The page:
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Religon Compass 3/5 (2009): 785798, 10.1111/j.1749-8171.2009.00167.

The Use of the Hebrew Bible in Early Jewish Magic


Joseph Angel*
Yeshiva University

Abstract

This study seeks to enumerate the extensive and variegated use of the Hebrew Bible in early
Jewish magic. The survey focuses mainly on the key Jewish magical corpora from late antiquity
and the early Middle Ages Palestinian Amulets, Babylonian magic bowls, assorted magical texts
from the Cairo Geniza, and several magical handbooks deriving from Babylonia and other indeterminate locations. The article is divided into three substantive sections. The first treats numerous
methodological pitfalls tied to the use of the terms magic, Jewish magic, and Hebrew Bible.
The second and third sections are devoted, respectively, to the two broad formal categories into
which magical use of the Hebrew Bible may be divided, citations of biblical verses and biblical
historiolae.

Introduction
The aim of the present article is to enumerate the various applications of the Hebrew
Bible appearing in early Jewish magical writings. These writings are represented, for the
most part, by distinct literary corpora dating from the third through the twelfth centuries
C.E. and deriving from Palestine, North Africa, and Babylonia. The most important
available evidence includes Palestinian amulets, Babylonian magic bowls, assorted magical
material from the Cairo Geniza, and extensive magical handbooks such as Sefer ha-Razim,
The Sword of Moses, and Havdala de-Rabbi Akiva. In addition to these sources, we will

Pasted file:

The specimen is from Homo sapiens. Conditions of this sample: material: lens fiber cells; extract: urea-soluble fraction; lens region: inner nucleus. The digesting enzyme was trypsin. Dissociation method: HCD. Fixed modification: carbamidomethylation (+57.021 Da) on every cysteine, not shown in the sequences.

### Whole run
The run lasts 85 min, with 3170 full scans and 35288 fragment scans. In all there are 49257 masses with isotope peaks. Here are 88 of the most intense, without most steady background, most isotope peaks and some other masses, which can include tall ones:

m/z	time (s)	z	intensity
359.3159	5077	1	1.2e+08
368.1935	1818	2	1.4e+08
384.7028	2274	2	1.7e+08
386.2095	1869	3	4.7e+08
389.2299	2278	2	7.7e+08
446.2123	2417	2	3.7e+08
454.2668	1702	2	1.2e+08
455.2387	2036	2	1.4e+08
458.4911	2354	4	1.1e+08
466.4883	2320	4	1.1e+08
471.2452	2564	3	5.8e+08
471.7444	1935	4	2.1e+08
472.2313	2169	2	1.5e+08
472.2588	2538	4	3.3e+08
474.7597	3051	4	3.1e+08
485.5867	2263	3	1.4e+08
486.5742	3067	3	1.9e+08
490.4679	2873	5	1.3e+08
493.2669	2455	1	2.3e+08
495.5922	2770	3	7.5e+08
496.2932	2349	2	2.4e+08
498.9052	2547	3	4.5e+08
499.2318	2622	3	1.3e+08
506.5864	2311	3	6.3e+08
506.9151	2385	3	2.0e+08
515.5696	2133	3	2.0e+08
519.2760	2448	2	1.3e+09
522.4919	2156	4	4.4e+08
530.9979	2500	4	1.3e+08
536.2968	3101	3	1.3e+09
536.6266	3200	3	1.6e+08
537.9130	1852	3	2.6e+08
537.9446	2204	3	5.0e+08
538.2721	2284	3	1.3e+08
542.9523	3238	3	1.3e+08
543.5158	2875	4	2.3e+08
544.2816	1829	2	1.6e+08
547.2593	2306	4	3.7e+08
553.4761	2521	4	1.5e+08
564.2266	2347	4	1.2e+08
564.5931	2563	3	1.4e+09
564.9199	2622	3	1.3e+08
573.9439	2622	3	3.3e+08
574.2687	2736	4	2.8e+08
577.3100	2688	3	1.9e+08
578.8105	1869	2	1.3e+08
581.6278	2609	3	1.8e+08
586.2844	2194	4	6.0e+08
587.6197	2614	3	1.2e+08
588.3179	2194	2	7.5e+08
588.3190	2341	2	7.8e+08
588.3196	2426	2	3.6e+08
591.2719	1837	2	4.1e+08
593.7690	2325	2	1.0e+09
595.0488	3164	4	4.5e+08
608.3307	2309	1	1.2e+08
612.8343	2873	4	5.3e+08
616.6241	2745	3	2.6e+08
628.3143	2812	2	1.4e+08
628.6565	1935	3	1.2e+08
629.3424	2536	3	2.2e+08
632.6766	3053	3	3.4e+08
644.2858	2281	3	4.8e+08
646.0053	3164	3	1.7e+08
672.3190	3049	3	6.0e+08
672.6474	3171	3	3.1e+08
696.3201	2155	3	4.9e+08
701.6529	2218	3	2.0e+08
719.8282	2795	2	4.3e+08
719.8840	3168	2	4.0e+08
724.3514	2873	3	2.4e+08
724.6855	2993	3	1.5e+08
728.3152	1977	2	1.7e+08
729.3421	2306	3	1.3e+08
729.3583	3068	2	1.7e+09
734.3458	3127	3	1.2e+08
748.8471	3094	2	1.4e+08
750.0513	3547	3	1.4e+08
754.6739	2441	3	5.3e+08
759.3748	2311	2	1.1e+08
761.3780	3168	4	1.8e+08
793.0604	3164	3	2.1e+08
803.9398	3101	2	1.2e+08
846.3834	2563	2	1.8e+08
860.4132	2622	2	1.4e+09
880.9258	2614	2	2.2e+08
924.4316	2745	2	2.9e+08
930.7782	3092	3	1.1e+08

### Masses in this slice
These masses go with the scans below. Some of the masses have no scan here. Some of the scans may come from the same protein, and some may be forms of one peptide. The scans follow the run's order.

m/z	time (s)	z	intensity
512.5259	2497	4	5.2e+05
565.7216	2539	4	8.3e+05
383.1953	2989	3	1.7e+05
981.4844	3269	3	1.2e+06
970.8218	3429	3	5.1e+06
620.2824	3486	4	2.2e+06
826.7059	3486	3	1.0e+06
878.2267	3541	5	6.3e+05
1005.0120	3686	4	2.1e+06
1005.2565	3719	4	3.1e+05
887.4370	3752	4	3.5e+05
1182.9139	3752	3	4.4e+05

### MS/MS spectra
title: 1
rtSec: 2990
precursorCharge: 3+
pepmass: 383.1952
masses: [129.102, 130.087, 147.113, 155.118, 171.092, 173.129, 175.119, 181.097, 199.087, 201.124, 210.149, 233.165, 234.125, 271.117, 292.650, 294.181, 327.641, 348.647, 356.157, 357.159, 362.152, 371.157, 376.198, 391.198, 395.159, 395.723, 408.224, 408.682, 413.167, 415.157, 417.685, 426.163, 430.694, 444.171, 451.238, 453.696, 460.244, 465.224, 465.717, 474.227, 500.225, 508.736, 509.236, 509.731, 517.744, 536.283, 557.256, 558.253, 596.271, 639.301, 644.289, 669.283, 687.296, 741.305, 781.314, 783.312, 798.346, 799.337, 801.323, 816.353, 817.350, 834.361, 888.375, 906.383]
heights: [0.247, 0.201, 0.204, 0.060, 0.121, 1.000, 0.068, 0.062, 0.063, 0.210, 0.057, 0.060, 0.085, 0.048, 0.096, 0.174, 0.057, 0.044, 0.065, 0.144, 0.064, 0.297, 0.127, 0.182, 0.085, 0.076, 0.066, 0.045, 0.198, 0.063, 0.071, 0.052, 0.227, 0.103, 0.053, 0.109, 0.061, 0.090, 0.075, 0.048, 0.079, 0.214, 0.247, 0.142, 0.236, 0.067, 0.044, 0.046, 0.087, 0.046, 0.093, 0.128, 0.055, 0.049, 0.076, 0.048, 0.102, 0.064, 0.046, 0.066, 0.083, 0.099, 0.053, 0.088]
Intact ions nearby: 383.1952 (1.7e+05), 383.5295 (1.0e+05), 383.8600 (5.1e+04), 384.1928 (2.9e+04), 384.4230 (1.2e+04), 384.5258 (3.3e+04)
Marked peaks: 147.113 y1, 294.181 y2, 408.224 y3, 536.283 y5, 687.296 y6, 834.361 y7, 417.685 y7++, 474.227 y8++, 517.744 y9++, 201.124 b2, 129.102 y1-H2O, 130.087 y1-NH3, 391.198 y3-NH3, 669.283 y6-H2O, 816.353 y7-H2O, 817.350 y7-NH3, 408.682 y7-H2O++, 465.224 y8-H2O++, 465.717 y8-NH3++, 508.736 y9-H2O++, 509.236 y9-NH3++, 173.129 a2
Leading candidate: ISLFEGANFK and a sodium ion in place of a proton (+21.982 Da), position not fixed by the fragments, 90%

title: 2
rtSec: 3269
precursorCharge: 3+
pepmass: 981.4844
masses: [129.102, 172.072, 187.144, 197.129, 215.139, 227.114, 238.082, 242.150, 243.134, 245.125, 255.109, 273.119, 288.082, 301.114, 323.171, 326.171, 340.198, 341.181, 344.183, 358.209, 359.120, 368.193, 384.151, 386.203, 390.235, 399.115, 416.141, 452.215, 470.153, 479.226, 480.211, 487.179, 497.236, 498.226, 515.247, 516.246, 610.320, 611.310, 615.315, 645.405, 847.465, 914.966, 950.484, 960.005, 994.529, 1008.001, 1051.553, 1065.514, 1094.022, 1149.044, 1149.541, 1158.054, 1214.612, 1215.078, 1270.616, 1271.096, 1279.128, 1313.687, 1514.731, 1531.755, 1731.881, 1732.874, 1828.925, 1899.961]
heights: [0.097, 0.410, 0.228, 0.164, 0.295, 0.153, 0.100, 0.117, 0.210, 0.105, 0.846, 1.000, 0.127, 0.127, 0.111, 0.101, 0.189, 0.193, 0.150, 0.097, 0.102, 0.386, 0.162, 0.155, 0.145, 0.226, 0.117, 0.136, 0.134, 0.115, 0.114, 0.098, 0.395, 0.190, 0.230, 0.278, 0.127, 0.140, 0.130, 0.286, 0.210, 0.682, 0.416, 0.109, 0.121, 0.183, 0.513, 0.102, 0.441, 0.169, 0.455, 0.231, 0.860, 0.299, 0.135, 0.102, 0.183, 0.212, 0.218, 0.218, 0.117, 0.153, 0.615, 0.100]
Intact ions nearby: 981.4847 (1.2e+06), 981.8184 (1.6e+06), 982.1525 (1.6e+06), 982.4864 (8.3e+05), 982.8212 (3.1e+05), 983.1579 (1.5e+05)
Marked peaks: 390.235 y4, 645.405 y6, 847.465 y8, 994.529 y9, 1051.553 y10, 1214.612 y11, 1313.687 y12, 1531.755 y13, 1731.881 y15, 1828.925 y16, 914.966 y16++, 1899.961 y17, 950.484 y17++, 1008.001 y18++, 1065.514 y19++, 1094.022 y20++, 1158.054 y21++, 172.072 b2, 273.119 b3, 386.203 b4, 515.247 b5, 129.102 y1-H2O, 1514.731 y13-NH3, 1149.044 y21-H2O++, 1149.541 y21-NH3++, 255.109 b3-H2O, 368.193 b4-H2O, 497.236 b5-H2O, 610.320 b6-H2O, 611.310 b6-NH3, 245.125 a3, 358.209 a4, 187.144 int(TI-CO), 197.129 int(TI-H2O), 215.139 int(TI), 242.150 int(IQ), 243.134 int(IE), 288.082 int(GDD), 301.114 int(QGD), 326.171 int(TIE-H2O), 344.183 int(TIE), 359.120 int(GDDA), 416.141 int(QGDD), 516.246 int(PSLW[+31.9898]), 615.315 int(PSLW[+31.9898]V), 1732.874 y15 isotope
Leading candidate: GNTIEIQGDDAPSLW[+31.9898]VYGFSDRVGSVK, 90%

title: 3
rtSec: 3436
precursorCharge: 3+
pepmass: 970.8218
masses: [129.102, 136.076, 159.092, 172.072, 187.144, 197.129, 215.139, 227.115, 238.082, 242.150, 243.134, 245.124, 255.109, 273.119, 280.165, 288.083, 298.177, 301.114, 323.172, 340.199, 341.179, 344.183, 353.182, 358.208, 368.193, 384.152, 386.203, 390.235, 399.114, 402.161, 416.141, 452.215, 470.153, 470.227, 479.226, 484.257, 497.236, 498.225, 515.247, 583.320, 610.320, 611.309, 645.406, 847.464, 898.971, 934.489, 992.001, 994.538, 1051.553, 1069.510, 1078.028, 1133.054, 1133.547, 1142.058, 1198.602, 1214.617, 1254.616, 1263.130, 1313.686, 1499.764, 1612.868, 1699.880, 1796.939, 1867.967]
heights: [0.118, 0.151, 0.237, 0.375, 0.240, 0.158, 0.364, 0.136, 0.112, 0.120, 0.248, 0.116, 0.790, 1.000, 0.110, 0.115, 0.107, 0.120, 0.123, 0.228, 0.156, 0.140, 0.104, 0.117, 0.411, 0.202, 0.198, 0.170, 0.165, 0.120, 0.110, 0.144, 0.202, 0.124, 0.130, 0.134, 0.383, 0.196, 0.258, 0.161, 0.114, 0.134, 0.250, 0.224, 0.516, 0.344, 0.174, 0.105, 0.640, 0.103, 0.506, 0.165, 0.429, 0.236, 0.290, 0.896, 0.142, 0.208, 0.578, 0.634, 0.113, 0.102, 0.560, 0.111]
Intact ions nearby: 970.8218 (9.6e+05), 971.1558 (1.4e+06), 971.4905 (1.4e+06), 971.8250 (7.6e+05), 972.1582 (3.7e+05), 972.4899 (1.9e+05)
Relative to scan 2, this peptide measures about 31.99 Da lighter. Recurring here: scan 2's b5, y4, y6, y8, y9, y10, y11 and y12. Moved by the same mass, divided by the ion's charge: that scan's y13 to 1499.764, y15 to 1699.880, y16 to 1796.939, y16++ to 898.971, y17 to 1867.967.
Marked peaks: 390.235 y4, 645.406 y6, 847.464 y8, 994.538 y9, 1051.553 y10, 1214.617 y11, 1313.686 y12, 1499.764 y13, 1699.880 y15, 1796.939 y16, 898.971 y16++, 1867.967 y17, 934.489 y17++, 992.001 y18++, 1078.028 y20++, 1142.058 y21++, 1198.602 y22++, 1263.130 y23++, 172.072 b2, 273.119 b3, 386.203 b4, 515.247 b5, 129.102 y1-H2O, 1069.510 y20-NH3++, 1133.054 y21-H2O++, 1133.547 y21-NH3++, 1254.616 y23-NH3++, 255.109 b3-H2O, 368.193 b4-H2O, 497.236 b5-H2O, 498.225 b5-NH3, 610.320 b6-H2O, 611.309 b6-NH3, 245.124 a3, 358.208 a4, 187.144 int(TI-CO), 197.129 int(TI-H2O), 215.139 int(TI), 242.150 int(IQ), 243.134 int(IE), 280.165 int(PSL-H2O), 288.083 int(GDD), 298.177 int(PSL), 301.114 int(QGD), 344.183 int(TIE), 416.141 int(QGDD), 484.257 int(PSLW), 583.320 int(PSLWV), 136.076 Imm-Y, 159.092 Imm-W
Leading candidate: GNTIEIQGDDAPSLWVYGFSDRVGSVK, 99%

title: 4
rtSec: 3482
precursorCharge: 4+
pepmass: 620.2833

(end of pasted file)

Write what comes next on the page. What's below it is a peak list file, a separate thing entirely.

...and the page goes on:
touch upon material dating back to the Second Temple period and earlier, most notably
the Dead Sea Scrolls (third century B.C.E. to first century C.E.) and the Ketef Hinnom
amulets (seventh or sixth century B.C.E.). Before turning to the evidence, it is necessary
to introduce some key problems related to the sphere of terminology.
Terminological Problems
MAGIC

Contemporary historians of religion and culture often point to a paradigm shift characterizing the scholarly understanding of the term magic over the past century. The traditional approach, well represented by J. G. Frazers Golden Bough, viewed magic and
religion as distinct and oppositional entities. Magic was seen as an expression of primitive and superstitious thinking that arose prior to religion, while the latter embodied a
more mature conception of human interaction with the divine. Over the course of history, humanity increasingly recognized the inherent fallacy of magic and gradually
evolved to progressively higher degrees of religion. For Frazer, the culmination of this
evolutionary process was represented by the rise of Christianity. This approach undergirded much of the academic study of magic in the nineteenth and early twentieth century.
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Indeed, in such research it is common to find apologies for the selection of such an
offensive and backwards topic. The judgmental dichotomy between magic and religion
also characterized the most important early scholarship on Jewish magic, which viewed
the presence of magical traditions in Jewish texts largely in terms of folk influence and
the contamination of real religion (Blau 1898; Trachtenberg 1939).
A subsequent century of research has deemed the clear-cut distinction between magic
and religion as artificial and prejudiced. Today, scholars recognize that magic often functions as a negative category of social disapproval and coercion, whereby the ruling religious group labels the rituals of another group or class as foreign or illicit. This has led
some scholars to the conclusion that the term magic is hopelessly tainted and therefore
unsuitable as a category for scientific inquiry (Lesses 1998; Smith 1995; Meyer & Smith
1994; cf. Gager 1992). A more moderate view posits that the category of magic is still
useful as long as it is understood as part of religion or as part of the complex system of
cultural symbolism of which religion is also a part (Farber 1995; Hammond 1970; Harari
2005; Hoffman 2002; Schafer 1997; Versnel 1991). Indeed, as Noegel, Walker, and
Wheeler note, recent scholarship has preferred to view magical and religious practices